I learned yesterday that my brother Mark was taken to the hospital the night before. He had a heart attack. He seems fine, but it’s early in the evaluative process. So far all indicators are that my family is still completely ridiculous.
I heard the news after we finished a pretty strenuous 4+ mile hike with the kids in the Shenandoahs. We’re still on our 3-week vacation. There’s very little cell coverage in this part of the Blue Ridge Mountains, but the hike ended at an overlook where we had a few bars of coverage. So on a whim I unlocked my phone. I was greeted by a text from my brother Eric, filling me in briefly on Mark’s attack. It was a terrible emotional jolt, and I blurted out an exclamation.
My bad. I got about .4 seconds to process the news before Jesse stepped into the fray. “WHAT?? What’s wrong??” She’s already been in full-throttle jackass mode for a couple days, so this came easy to her.
Uncle Mark seems to have had a heart attack, I answered.
“What does that mean??” She yodeled. “WHAT’S A HEART ATTACK??”
Deep cleansing breaths as we looked for kind ways to tell her to shut up.
Standing on the overlook, I called Eric. He was at the hospital. He started to answer my questions but there was noise in the background, and in exasperation he said, “here, I’ll just let him tell you himself.”
Mark got on the phone. He spoke in a gravelly, sickened whisper. “Hey Carla, thanks for calling…” Then he started cracking up and spoke in his normal gravelly voice. “I’m just kidding, sis!” Sooo funny.
I hit back. “What happened, Mark?? I got Eric’s message and almost had a heart attack!!”
He answered with more. “Hey don’t worry, sis. You know most FATAL heart attacks happen in women. So I’m fine.”
There’s nothing like stupid joking around to mask deep, painful feelings of love and fear.
Here are the essentials of what I understand happened, based on what Mark and Eric told me:
For two days, Mark experienced pain in his left shoulder and severe heartburn. Also he couldn’t stop sweating. Finally Mark called Eric, who lives about 3 hours away, and asked him to get on the internet and look up the symptoms of a heart attack. Bingo. Eric also called a doctor friend, who suggested Mark take an aspirin and get help. Now. Eric passed this along.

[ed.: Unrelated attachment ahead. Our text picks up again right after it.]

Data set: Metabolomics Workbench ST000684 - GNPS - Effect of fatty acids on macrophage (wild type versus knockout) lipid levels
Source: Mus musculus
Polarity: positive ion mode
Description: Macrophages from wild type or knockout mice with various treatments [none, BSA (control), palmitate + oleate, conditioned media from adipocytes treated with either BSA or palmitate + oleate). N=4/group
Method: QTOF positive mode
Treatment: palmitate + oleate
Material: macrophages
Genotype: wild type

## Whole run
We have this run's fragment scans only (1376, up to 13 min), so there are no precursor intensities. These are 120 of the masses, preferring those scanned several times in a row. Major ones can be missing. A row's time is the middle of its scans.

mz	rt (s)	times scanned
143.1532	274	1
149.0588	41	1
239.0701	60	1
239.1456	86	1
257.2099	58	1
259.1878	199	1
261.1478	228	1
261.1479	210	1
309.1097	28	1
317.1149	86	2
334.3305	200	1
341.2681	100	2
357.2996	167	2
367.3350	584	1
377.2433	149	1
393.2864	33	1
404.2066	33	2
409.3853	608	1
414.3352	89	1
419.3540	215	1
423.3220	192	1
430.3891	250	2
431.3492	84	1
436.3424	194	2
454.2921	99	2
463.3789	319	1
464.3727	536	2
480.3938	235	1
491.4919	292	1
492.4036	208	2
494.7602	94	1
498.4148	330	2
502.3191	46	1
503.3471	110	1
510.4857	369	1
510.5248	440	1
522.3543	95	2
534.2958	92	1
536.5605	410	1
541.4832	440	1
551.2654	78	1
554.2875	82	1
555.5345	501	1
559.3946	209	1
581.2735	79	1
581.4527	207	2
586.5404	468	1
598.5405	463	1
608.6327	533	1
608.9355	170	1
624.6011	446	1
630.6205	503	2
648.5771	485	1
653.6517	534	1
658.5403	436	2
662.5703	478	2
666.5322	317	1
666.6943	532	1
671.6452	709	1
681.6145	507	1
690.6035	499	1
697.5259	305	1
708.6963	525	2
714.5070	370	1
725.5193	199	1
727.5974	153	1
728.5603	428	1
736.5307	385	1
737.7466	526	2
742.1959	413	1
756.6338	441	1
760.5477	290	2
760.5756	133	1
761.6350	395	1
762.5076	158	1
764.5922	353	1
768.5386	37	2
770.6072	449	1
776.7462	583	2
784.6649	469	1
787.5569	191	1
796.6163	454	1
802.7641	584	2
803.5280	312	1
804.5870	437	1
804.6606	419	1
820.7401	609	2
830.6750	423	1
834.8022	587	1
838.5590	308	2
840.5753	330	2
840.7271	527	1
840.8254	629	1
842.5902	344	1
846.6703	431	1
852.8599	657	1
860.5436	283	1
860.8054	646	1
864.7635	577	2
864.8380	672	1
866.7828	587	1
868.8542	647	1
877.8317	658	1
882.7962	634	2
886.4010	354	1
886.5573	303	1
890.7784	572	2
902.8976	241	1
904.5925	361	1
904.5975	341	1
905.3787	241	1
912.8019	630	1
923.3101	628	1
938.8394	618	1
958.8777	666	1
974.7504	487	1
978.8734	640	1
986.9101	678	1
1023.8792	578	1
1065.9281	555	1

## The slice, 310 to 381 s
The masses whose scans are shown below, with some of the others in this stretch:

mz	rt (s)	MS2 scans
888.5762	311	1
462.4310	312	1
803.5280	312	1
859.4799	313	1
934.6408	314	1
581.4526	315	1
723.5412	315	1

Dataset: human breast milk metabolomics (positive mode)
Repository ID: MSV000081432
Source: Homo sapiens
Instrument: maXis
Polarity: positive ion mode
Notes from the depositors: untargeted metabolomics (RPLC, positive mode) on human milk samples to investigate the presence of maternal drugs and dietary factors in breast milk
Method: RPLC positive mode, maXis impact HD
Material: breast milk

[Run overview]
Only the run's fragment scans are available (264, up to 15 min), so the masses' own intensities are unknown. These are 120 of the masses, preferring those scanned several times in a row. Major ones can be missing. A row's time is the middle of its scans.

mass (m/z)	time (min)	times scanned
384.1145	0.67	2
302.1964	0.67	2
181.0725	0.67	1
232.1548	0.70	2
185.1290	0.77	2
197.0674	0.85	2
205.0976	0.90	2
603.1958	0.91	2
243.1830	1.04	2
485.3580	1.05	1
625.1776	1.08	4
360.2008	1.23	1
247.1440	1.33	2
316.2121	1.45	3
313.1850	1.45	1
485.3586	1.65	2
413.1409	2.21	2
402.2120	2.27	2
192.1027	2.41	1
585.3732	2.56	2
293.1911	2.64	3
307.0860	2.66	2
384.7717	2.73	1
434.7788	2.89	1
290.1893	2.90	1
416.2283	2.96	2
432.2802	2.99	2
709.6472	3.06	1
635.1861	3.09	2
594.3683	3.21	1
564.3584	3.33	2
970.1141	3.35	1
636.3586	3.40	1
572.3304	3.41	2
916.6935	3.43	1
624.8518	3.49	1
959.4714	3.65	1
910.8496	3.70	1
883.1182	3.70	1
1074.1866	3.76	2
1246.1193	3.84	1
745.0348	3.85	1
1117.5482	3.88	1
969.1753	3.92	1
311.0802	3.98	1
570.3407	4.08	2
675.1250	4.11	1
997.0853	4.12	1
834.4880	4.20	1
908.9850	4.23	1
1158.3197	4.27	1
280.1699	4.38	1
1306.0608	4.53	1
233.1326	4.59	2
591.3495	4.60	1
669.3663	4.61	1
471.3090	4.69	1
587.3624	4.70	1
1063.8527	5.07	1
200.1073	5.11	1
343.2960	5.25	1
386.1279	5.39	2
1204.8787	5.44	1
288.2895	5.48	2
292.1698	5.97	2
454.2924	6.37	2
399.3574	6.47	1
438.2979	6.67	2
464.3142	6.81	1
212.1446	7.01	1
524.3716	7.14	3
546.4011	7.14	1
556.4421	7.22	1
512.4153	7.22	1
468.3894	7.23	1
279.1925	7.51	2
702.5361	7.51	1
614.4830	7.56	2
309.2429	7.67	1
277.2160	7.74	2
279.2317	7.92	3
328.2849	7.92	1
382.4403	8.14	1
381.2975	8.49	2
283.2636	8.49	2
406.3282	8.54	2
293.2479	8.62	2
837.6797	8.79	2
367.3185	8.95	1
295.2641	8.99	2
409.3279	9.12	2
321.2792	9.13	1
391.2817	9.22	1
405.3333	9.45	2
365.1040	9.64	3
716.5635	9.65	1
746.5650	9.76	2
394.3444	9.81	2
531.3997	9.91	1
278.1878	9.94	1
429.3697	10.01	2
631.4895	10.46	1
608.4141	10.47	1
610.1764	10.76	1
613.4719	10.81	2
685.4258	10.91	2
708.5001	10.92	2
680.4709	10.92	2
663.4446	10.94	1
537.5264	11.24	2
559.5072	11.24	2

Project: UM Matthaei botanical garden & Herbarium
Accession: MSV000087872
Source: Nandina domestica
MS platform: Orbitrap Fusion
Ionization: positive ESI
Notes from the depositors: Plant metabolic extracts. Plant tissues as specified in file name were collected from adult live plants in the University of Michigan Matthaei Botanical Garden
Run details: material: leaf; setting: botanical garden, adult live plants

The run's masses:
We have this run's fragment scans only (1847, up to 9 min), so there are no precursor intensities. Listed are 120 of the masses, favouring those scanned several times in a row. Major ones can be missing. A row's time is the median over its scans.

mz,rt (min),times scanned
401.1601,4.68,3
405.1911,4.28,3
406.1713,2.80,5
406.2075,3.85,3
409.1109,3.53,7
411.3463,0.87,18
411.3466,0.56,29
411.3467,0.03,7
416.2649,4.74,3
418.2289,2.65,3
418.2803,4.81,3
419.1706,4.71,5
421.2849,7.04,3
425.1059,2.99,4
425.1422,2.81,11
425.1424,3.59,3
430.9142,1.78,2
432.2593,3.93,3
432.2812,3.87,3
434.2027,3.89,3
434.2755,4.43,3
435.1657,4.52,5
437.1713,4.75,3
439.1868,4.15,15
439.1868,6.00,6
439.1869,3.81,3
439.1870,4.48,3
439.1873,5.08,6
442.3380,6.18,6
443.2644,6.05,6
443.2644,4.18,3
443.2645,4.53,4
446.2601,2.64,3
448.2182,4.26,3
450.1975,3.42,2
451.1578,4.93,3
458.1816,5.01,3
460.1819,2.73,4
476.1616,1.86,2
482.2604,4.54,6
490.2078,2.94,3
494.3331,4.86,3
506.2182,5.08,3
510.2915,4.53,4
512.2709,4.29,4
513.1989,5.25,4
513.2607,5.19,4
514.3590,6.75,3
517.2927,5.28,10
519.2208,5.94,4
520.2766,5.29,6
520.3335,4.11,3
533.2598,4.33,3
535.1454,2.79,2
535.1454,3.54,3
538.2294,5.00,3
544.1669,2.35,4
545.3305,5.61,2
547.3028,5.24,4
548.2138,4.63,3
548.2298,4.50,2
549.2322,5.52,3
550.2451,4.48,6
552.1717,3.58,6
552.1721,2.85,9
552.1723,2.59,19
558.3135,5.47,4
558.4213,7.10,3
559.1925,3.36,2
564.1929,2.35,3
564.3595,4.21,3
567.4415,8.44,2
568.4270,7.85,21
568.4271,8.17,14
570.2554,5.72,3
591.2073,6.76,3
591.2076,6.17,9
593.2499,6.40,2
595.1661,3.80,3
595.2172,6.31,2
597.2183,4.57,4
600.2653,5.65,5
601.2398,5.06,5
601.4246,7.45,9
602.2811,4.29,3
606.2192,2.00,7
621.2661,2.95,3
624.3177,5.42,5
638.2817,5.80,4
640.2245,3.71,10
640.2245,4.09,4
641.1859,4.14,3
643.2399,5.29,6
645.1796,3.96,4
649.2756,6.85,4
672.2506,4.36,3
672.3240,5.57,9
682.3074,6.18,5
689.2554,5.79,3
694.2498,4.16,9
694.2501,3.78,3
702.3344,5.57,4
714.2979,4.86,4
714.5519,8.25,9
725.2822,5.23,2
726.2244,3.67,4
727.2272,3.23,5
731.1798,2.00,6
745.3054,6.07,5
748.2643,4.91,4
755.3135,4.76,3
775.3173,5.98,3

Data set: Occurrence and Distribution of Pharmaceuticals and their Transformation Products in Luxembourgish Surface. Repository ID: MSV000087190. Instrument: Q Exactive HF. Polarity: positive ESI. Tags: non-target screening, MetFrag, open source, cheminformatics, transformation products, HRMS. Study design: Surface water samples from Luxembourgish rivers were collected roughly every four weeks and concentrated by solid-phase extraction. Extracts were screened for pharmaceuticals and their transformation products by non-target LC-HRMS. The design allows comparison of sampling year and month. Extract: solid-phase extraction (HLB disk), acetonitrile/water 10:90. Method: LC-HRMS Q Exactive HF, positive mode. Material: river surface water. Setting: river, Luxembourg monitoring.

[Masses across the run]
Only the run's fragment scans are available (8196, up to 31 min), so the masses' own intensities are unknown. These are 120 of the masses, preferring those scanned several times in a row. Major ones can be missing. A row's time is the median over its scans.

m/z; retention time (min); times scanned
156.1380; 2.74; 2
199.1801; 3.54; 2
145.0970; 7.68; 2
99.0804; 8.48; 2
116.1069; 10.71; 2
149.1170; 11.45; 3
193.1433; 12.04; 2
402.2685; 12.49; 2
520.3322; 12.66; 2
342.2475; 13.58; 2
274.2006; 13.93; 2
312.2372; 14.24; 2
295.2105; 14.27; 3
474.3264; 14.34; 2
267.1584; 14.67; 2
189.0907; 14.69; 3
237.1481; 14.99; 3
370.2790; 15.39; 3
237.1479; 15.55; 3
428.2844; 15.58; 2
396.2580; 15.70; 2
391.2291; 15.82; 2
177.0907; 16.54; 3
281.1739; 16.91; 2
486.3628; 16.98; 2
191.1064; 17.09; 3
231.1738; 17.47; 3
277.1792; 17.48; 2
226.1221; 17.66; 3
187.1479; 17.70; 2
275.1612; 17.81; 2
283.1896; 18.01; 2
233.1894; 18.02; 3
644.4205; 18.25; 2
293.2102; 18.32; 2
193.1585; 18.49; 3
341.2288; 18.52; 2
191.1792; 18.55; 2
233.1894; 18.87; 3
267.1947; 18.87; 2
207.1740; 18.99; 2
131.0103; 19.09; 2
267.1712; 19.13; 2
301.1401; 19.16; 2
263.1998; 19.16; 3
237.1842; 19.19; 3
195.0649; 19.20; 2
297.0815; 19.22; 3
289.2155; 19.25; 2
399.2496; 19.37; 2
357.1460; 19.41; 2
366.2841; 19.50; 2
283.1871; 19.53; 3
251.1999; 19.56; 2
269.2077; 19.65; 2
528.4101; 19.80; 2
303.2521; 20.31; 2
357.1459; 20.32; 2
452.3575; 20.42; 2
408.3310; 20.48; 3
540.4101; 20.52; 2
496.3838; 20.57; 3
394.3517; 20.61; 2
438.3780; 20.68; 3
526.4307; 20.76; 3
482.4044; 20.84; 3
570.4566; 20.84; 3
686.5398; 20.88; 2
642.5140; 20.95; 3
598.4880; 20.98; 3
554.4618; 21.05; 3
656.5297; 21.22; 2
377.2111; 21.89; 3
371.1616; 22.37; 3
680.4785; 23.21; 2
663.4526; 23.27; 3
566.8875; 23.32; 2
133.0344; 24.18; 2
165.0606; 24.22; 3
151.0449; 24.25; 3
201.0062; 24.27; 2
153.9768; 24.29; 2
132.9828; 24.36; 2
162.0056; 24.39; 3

Meanwhile, at my mom’s home (where Mark was hanging out)…
Mom’s husband John also called a doctor for advice. He called Dr. Kim, who’s something of a family doctor. For the dogs. He’s a vet.
Mark realized he didn’t want Mom or John to drive him to the hospital. Mom doesn’t drive since her stroke. John’s driving would have just given Mark another heart attack and finished him off.
John promptly pulled out the yellow pages. He was going to find an ambulance company, presumably under “A”. Mom decided this wasn’t the right approach. She called 911. But her English has gotten so bad since her stroke that she couldn’t articulate the situation to the operator. Also she gave the address of one of her rental properties, not her house. Mark, recognizing that all of this was problematic, took the phone from her and cleared things up.
Mark made it to the hospital in one piece, they did something with a stent, and he’s alive.
I learned most of these details from Eric, who shared them with me in a tired, wry voice that told me he had moved past anger straight on to humor as he tried to manage the situation and keep me and our brother Ted (currently in Malaysia) in the loop.
Some time after I spoke to Eric at the hospital, I called Mom’s home number, hoping to find her there. A male voice answered in Korean. “Yoh boh seh yoh?”
“Hi John, it’s Carla.”
There was a brief silence, and then, “Helloo?” piped the voice in a Korean accent.
I was irritated immediately. I didn’t need this shit right now. I spoke very slowly and carefully, as I’ve done many times before. “John. It is me, Carla.” I prepared myself for more confusion.
The voice started laughing. “Carla, it’s Eric. I’m just messing with you.”
Sigh. We both made fun of me for getting grumpy so quick. We chatted about Mark, Mom, John. Without my asking, Eric gave me the data points he knows I need. BP, O2 sats, heart rate, status. We told stupid jokes, made loose fun of the situation without really meaning it, gave each other a few laughs.
As my brothers and I held each others’ emotional hands, my heart broke and healed and broke and healed. If I’m the princess of grumpy, then Mark and Eric are the crown princes. We grew up under the same duress, grumbling and yelling our way through the days. But in a time of crisis and fear, Mark and Eric are both coming through, as I hope I’m doing, turning that grumpiness from ugliness into a head- shaking acceptance of the comedy that shapes our world. If Ted weren’t in Malaysia, I know he’d join us in this essential, life-affirming self-mockery.
I’d probably break if it weren’t for the laughs. Mark is an anchor in my life. He keeps me grounded when I get uppity; he picks me up when I’m down on myself; he face palms me when I get too grumpy. I can’t imagine this world without him. So I’m afraid right now.
But good news: Eric just told me that Mark has now achieved full volume and grumpiness, and he should be going home soon. Mom and John are going to visit Mark at the hospital today anyway. He isn’t all that thrilled. “They’re just going to stand there and stare at me.”
Yeah I know. It’s annoying. But it’s probably what I would do too if I could be next to Mark right now instead of 3000 miles away, because I’m so grateful that he’s still alive.